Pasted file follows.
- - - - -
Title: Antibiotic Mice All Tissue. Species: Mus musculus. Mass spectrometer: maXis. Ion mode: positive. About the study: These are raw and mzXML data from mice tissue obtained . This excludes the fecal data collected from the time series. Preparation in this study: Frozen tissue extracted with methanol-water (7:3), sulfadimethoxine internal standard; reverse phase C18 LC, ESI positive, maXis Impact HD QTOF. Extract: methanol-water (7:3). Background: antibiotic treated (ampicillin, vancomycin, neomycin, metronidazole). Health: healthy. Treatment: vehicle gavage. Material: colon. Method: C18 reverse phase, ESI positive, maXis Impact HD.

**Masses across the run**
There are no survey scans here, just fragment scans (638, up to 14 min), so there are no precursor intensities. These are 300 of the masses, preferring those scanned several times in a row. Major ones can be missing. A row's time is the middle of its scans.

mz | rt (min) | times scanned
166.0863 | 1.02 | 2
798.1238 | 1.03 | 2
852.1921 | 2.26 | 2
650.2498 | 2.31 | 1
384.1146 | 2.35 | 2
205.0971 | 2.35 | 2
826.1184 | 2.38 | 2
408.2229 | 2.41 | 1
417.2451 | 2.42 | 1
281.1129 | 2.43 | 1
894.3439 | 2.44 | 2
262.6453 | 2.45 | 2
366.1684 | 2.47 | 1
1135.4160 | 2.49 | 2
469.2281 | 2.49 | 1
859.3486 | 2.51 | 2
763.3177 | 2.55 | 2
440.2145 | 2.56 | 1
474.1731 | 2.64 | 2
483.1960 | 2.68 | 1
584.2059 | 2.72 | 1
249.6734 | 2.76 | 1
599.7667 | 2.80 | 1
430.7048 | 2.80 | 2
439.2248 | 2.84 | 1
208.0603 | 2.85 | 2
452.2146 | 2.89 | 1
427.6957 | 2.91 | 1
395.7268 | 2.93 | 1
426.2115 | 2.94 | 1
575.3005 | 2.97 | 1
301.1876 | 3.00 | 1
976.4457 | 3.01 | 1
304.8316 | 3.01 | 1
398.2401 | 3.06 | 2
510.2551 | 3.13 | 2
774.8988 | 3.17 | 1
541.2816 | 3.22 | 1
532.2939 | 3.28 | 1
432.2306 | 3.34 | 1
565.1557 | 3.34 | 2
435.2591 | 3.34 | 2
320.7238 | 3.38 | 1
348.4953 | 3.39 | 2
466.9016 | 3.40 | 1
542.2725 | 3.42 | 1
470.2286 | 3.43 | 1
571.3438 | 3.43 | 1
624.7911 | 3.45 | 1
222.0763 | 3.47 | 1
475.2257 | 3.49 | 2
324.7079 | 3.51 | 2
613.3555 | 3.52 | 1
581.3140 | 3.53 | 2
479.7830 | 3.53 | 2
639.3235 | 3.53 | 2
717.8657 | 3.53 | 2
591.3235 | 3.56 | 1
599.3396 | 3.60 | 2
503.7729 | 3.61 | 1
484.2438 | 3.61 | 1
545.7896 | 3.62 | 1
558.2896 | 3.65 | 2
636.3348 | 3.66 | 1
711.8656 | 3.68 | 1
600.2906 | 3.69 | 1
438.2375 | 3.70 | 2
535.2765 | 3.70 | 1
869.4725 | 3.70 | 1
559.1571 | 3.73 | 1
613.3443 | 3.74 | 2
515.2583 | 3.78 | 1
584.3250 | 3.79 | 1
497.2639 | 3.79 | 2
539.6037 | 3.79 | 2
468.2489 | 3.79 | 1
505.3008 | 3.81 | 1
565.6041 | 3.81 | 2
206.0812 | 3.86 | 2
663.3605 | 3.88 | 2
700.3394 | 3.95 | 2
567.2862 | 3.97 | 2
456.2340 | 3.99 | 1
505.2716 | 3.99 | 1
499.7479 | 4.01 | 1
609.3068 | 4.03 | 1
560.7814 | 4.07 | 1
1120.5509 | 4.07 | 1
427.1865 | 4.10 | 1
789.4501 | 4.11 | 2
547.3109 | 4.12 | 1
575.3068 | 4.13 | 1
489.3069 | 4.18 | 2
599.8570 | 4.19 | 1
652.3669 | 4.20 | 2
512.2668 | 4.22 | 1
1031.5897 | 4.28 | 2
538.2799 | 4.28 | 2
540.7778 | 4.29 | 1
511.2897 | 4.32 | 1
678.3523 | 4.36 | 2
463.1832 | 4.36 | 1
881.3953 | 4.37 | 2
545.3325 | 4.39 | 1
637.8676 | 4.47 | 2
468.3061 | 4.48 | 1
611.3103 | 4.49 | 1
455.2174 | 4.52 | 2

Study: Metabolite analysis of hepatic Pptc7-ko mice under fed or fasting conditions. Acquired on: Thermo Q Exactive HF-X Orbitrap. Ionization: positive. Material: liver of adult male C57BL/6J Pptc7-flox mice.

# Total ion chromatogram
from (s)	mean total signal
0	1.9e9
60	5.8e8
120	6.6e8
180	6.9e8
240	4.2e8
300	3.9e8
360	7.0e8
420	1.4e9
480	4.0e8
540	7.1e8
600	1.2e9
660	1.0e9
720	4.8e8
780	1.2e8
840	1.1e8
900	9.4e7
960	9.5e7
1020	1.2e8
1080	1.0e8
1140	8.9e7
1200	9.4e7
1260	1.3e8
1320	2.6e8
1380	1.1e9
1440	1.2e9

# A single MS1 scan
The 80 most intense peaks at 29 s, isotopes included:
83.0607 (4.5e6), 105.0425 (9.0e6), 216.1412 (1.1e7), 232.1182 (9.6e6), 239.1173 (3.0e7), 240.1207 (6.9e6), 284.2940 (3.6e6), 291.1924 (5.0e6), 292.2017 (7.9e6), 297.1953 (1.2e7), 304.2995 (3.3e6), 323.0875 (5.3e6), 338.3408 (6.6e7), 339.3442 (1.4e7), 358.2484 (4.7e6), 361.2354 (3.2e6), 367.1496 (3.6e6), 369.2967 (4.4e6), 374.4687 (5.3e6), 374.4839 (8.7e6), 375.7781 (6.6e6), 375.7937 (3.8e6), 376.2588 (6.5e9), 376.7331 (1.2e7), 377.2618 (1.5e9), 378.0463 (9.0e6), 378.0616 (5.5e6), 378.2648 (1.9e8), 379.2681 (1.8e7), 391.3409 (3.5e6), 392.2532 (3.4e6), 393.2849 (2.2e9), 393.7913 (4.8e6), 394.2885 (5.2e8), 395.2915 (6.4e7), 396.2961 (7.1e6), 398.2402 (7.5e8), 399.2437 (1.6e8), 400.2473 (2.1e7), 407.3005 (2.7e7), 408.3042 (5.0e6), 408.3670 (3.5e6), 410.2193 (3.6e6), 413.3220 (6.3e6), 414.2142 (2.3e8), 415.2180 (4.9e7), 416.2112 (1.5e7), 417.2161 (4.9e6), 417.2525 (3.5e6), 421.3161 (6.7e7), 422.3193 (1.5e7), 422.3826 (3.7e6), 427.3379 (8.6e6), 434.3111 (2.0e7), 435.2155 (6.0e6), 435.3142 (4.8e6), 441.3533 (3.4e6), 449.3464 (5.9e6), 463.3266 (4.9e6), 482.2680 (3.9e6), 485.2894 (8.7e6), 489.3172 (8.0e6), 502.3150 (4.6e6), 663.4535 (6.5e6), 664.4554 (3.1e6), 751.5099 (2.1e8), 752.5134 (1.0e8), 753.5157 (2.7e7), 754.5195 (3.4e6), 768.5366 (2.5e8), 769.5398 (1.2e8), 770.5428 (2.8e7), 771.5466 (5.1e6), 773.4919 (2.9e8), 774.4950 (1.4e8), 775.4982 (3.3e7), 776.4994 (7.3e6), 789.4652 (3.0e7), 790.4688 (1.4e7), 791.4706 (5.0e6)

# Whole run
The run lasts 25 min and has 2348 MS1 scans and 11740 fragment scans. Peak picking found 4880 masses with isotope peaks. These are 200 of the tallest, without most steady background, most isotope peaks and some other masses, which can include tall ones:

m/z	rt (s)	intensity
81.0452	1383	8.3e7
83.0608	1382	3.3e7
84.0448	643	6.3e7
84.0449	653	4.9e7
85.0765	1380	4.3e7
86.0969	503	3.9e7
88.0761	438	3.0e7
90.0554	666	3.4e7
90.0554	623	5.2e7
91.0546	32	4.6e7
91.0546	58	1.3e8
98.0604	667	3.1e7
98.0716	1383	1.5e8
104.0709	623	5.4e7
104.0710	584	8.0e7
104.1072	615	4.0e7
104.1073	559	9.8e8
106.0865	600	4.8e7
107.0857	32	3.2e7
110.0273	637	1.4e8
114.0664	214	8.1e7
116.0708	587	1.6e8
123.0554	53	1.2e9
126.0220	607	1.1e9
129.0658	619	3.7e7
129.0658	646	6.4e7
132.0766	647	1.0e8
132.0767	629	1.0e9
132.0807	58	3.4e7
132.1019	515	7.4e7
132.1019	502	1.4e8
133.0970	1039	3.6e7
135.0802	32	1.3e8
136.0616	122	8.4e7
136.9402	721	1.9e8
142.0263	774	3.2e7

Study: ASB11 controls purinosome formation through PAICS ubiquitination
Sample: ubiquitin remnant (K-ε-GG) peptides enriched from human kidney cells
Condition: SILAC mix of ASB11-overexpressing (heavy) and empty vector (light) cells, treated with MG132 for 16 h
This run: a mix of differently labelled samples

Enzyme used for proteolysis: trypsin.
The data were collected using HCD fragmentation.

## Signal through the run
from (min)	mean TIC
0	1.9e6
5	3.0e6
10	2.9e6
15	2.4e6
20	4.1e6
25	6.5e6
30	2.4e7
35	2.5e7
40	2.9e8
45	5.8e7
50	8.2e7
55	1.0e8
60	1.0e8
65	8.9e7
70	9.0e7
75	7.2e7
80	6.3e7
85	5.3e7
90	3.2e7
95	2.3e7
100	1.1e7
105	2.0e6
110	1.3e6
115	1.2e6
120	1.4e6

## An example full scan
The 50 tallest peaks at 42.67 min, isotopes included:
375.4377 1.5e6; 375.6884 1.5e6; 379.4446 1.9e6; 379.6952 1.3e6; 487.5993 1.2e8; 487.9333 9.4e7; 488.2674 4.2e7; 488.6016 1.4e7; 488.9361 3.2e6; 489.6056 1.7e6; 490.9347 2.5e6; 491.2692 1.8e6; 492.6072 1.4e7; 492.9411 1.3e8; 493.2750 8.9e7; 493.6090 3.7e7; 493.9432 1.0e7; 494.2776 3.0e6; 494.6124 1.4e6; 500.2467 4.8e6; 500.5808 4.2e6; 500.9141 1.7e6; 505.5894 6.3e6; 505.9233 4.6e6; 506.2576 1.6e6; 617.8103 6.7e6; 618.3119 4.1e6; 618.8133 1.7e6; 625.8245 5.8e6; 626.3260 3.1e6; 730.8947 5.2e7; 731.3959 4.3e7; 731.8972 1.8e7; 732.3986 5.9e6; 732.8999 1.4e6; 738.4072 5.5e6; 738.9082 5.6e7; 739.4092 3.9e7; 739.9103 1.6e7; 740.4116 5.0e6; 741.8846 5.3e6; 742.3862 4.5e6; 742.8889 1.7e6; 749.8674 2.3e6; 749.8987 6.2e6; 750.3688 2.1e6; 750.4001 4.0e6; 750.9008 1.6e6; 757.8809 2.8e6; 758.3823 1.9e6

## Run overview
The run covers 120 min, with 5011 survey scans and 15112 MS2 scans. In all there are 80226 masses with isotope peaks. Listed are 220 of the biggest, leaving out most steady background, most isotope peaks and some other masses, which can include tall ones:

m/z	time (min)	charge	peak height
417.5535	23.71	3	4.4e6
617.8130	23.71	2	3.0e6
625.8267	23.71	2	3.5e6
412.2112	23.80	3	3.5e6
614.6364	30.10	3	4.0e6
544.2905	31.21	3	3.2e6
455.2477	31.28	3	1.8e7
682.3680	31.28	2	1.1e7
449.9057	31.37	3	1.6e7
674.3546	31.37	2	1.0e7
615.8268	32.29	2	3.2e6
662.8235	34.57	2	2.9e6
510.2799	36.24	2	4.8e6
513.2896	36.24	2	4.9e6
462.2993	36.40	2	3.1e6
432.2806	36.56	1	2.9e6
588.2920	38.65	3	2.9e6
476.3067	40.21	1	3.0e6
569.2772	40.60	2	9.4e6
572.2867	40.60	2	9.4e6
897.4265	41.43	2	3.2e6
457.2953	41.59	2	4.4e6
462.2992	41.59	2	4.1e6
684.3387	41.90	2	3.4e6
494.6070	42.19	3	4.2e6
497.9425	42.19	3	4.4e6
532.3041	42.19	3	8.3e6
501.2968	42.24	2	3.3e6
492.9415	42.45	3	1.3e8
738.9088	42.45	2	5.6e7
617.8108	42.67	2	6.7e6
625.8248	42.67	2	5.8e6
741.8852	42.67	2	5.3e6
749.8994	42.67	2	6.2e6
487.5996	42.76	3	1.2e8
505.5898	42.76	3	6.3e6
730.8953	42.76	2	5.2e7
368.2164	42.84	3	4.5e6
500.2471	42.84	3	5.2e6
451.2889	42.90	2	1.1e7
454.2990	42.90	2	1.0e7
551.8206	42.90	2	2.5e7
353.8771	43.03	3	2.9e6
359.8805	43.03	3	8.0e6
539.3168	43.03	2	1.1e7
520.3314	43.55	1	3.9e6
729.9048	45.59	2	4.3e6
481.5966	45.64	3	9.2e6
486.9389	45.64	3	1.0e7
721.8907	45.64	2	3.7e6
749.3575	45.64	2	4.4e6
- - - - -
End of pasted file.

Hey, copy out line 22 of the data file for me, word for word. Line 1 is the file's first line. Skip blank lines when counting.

440.2145 | 2.56 | 1